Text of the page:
Alkane at the front of the line for zirconium and rare earths
Today’s markets are dominated by the economics of technological progress, and mineral resources have never been more important. Clean energy, transport, medicine, the internet of things and artificial intelligence are all powerful trends, the requisite materials for which are undergoing substantial market changes. Recent developments in Chinese domestic policies, for instance, are expected to have far-reaching effects, particularly in heavy manufacturing countries, and producers of modern-gadgetry’s core ingredients must step up to fill these emerging supply gaps.
One such company, Alkane Resources Ltd. (ASX: ALK | OTCQX: ANLKY) (“Alkane”), famed owners of the Dubbo Zirconia Project, are at the front of the line when it comes to zirconium, rare earths, niobium and hafnium. The global markets for these products are largely controlled by the vast Chinese manufacturing industry, and while China currently produces more than 75% of the world’s zirconium and over 90% of high-value rare earth elements, recent policy developments are expected to increase the country’s consumption and curb its ability to supply.
Get our daily investorintel update
Announced in March 2017, the Made in China 2025 policy aims to move Chinese industry away from low-value, polluting industries to manufacturing higher-value, downstream goods. As a result, several high-technology sectors must domestically source up to 80% of their refined minerals by 2025. These new policies could have the unintended consequence of restricting rest-of-world supply of certain critical elements including zirconium and rare earth elements due to increased consumption by downstream Chinese manufacturers.
Moreover, supply of technology components containing these elements, such as rare earth permanent magnets and electric motors, would potentially cease as China focuses on finished products such as electric vehicles or total wind turbine systems. This means countries which currently rely on supply from China will need to seek alternatives and develop complete mine-to-market supply chains in order to continue and guarantee production, since the imposition of additional regulations along with environmental inspections and audits are causing widespread closures of both legitimate and illicit operations.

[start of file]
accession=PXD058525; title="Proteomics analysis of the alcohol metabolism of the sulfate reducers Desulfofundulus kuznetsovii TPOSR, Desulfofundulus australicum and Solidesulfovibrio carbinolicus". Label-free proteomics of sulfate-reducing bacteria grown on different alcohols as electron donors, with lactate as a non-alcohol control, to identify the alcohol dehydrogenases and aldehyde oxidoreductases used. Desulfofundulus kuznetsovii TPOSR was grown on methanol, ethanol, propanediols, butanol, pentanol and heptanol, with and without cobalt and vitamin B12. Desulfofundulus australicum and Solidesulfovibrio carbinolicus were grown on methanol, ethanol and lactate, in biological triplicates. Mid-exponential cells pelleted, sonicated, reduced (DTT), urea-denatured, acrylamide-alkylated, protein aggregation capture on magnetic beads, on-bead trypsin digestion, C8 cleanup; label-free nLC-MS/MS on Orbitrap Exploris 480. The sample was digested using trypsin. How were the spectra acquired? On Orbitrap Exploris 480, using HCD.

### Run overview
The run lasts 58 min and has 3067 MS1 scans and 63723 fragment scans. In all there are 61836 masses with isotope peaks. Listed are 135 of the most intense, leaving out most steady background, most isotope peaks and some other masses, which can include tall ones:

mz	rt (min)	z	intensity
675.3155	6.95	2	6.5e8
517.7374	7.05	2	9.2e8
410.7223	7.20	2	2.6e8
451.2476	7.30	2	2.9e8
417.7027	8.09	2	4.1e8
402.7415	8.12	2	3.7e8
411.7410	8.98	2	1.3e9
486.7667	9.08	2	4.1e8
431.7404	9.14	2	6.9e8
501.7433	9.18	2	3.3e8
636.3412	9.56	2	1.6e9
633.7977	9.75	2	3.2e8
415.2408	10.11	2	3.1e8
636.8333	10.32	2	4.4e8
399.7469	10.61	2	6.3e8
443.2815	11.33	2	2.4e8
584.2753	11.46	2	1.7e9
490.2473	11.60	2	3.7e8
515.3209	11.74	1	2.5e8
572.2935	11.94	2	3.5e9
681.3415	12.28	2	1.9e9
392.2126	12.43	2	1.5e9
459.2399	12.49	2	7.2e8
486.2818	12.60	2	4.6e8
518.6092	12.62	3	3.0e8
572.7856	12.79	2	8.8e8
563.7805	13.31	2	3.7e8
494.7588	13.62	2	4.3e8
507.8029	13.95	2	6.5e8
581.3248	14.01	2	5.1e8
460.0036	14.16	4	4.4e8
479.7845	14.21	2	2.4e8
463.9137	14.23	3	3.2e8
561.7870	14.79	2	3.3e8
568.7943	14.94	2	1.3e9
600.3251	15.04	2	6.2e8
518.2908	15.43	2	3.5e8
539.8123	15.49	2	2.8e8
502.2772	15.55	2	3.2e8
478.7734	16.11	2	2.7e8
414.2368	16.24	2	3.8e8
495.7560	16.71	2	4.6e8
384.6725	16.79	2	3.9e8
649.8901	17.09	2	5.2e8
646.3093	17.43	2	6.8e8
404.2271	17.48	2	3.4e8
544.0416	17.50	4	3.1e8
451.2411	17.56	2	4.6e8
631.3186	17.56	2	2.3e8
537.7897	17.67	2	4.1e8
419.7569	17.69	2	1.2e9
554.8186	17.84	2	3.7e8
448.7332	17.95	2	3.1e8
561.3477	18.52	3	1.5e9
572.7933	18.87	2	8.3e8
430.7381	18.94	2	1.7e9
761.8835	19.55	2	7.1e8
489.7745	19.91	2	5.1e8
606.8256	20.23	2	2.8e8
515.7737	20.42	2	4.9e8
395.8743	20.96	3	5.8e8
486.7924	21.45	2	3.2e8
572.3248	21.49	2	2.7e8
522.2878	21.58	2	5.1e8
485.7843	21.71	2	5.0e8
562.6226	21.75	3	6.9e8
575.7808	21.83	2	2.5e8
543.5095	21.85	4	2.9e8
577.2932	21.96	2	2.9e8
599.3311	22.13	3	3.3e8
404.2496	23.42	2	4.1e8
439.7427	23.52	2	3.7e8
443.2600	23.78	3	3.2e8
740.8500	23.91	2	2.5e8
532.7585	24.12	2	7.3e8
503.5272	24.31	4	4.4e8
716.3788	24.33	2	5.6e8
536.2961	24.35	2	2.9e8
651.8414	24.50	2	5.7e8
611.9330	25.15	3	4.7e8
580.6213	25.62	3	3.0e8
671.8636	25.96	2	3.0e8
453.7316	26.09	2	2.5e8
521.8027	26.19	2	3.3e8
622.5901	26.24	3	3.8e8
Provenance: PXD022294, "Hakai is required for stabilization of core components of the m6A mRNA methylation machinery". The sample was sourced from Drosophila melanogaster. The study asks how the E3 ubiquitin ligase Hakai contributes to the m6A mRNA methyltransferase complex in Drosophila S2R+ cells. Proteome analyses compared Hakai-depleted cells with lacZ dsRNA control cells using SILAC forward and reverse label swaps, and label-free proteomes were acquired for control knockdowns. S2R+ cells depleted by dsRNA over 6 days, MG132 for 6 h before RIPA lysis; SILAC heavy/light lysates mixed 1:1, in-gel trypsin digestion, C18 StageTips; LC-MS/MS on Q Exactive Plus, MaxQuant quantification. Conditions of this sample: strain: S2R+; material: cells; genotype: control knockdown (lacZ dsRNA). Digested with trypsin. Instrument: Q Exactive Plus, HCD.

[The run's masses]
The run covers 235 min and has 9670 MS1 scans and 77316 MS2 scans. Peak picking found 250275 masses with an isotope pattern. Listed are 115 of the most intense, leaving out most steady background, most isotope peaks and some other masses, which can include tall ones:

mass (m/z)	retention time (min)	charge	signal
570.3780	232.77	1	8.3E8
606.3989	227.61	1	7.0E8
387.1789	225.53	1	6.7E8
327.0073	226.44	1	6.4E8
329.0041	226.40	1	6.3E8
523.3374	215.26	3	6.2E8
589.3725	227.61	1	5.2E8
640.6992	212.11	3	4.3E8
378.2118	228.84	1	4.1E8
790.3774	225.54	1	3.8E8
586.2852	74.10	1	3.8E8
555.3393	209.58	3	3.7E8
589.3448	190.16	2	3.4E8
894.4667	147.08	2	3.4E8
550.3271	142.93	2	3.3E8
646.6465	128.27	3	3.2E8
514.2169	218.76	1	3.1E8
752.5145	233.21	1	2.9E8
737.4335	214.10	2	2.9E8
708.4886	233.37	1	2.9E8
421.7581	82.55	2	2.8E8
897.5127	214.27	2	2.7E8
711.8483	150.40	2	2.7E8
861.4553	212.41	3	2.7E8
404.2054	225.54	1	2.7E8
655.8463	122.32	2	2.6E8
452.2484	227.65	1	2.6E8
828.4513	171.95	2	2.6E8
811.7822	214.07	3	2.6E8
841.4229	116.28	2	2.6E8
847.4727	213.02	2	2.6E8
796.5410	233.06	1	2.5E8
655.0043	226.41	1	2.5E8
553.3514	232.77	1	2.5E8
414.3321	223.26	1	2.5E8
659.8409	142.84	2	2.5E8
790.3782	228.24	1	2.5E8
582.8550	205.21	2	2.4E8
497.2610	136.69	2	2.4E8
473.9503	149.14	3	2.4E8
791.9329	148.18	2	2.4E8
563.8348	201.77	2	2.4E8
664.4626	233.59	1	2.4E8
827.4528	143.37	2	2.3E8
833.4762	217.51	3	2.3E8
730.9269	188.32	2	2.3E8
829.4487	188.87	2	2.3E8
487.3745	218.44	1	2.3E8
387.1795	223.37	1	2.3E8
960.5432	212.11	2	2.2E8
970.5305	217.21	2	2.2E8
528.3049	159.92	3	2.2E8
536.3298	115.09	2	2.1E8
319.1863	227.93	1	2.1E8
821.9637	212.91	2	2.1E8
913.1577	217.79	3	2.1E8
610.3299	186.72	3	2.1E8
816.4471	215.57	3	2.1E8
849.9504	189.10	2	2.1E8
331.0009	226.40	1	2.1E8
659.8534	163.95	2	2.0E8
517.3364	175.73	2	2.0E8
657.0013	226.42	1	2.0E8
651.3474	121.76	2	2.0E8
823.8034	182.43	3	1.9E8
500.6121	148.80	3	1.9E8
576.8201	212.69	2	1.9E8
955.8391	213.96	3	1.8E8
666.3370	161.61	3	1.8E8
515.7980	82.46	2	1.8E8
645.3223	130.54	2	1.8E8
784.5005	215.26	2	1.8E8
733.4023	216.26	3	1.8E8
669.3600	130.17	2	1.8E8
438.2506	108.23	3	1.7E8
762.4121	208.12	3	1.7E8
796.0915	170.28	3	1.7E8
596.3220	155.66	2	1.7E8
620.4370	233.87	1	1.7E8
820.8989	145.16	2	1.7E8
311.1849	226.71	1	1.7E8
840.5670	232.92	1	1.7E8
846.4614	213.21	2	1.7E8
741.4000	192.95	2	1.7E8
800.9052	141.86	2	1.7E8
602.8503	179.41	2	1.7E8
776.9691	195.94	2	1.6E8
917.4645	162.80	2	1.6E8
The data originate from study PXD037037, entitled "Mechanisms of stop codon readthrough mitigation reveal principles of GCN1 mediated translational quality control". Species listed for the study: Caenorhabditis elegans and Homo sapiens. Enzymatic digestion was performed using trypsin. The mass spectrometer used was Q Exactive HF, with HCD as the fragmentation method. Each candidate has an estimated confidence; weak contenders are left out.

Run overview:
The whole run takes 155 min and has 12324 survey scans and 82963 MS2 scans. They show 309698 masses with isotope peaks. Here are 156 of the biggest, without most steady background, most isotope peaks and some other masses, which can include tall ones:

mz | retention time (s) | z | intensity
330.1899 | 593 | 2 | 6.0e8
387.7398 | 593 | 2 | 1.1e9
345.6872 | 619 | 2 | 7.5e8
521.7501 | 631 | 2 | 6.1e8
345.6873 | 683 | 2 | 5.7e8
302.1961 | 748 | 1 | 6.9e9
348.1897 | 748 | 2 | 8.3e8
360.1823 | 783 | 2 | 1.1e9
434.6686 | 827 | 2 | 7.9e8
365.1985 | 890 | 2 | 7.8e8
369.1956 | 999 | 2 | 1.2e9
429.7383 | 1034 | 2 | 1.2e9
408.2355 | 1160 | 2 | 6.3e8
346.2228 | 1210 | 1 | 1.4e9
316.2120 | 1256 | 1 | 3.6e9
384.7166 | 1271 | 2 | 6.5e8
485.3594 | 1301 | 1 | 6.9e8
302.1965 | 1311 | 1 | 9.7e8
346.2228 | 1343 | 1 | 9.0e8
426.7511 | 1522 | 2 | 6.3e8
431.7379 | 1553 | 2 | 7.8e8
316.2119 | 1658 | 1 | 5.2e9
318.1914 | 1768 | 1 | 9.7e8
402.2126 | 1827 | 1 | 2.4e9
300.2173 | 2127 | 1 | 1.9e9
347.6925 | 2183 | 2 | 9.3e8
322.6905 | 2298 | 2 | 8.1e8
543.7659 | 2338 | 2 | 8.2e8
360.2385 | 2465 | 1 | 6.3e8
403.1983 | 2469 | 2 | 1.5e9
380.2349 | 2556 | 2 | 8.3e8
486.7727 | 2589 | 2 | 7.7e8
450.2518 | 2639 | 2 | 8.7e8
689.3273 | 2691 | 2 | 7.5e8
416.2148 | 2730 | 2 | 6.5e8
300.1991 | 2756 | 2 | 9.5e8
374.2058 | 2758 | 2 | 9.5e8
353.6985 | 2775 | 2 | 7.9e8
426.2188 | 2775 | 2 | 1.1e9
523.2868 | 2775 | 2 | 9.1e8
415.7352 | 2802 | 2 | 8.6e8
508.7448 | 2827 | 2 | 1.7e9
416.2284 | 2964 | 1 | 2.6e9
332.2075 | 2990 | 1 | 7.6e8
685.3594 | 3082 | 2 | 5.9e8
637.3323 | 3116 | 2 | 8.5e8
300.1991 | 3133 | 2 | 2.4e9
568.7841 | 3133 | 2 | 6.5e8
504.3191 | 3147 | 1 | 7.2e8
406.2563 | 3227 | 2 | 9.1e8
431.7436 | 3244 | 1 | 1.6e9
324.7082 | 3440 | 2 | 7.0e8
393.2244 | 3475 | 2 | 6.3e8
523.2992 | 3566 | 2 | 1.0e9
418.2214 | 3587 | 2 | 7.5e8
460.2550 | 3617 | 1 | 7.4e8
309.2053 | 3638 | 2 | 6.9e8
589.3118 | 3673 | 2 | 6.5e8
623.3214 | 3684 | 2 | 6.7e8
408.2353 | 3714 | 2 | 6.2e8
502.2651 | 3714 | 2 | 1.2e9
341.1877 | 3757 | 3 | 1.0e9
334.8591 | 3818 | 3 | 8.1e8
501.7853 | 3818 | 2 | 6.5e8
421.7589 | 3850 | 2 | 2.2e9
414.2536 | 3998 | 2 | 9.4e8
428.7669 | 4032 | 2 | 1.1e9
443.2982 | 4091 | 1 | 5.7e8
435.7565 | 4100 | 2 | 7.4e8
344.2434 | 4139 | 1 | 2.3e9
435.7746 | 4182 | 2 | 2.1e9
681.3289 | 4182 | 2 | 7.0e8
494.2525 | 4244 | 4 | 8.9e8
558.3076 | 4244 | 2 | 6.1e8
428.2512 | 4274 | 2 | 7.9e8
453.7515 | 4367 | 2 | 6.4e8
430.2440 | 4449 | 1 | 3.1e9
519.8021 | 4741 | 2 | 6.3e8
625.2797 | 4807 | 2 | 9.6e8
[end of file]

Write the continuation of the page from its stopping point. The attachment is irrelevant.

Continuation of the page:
The Dubbo Project will produce a host of critical materials that underpin many of the so-called megatrends driving today’s global economy. Growth of these megatrend industries is escalating, and moreover, several are converging to create growth rates much higher than historical levels. These megatrends all rely on myriad new and emerging technologies, many of which rely in turn on specialty materials or “technology metals” that will be produced by Alkane’s Dubbo project once financed.
At the end of the 2017 financial year, zirconium chemical prices were 40% higher than YE2016, breaching US$2000/t for the base product, zirconium oxychloride (ZOC), to reach the highest levels in four to five years. Continued strong and growing demand for rare earth permanent magnets in large-volume markets, such as renewable energy, electric vehicles and robotics, remains the primary driver for rare earths, mainly praseodymium and neodymium, both of which closed the financial year at their highest levels in two years. At present, over 90% of the supply of high-value rare earths is from China, making the market highly sensitive to the recent developments.
Due to this crazy number of changes in China’s manufacturing sector, it appears clear that the period of low prices and oversupply is officially over for rare earths and zirconium materials. The Chinese government has already embarked upon its war on pollution, leading to stricter enforcement of environmental laws across the sector and leaving a definite dent in the supply chain. As the most advanced poly-metallic project of its kind outside China, the Dubbo Project is a prime candidate as a long-term, reliable and independent supply option for critical materials including zirconias and rare earth elements.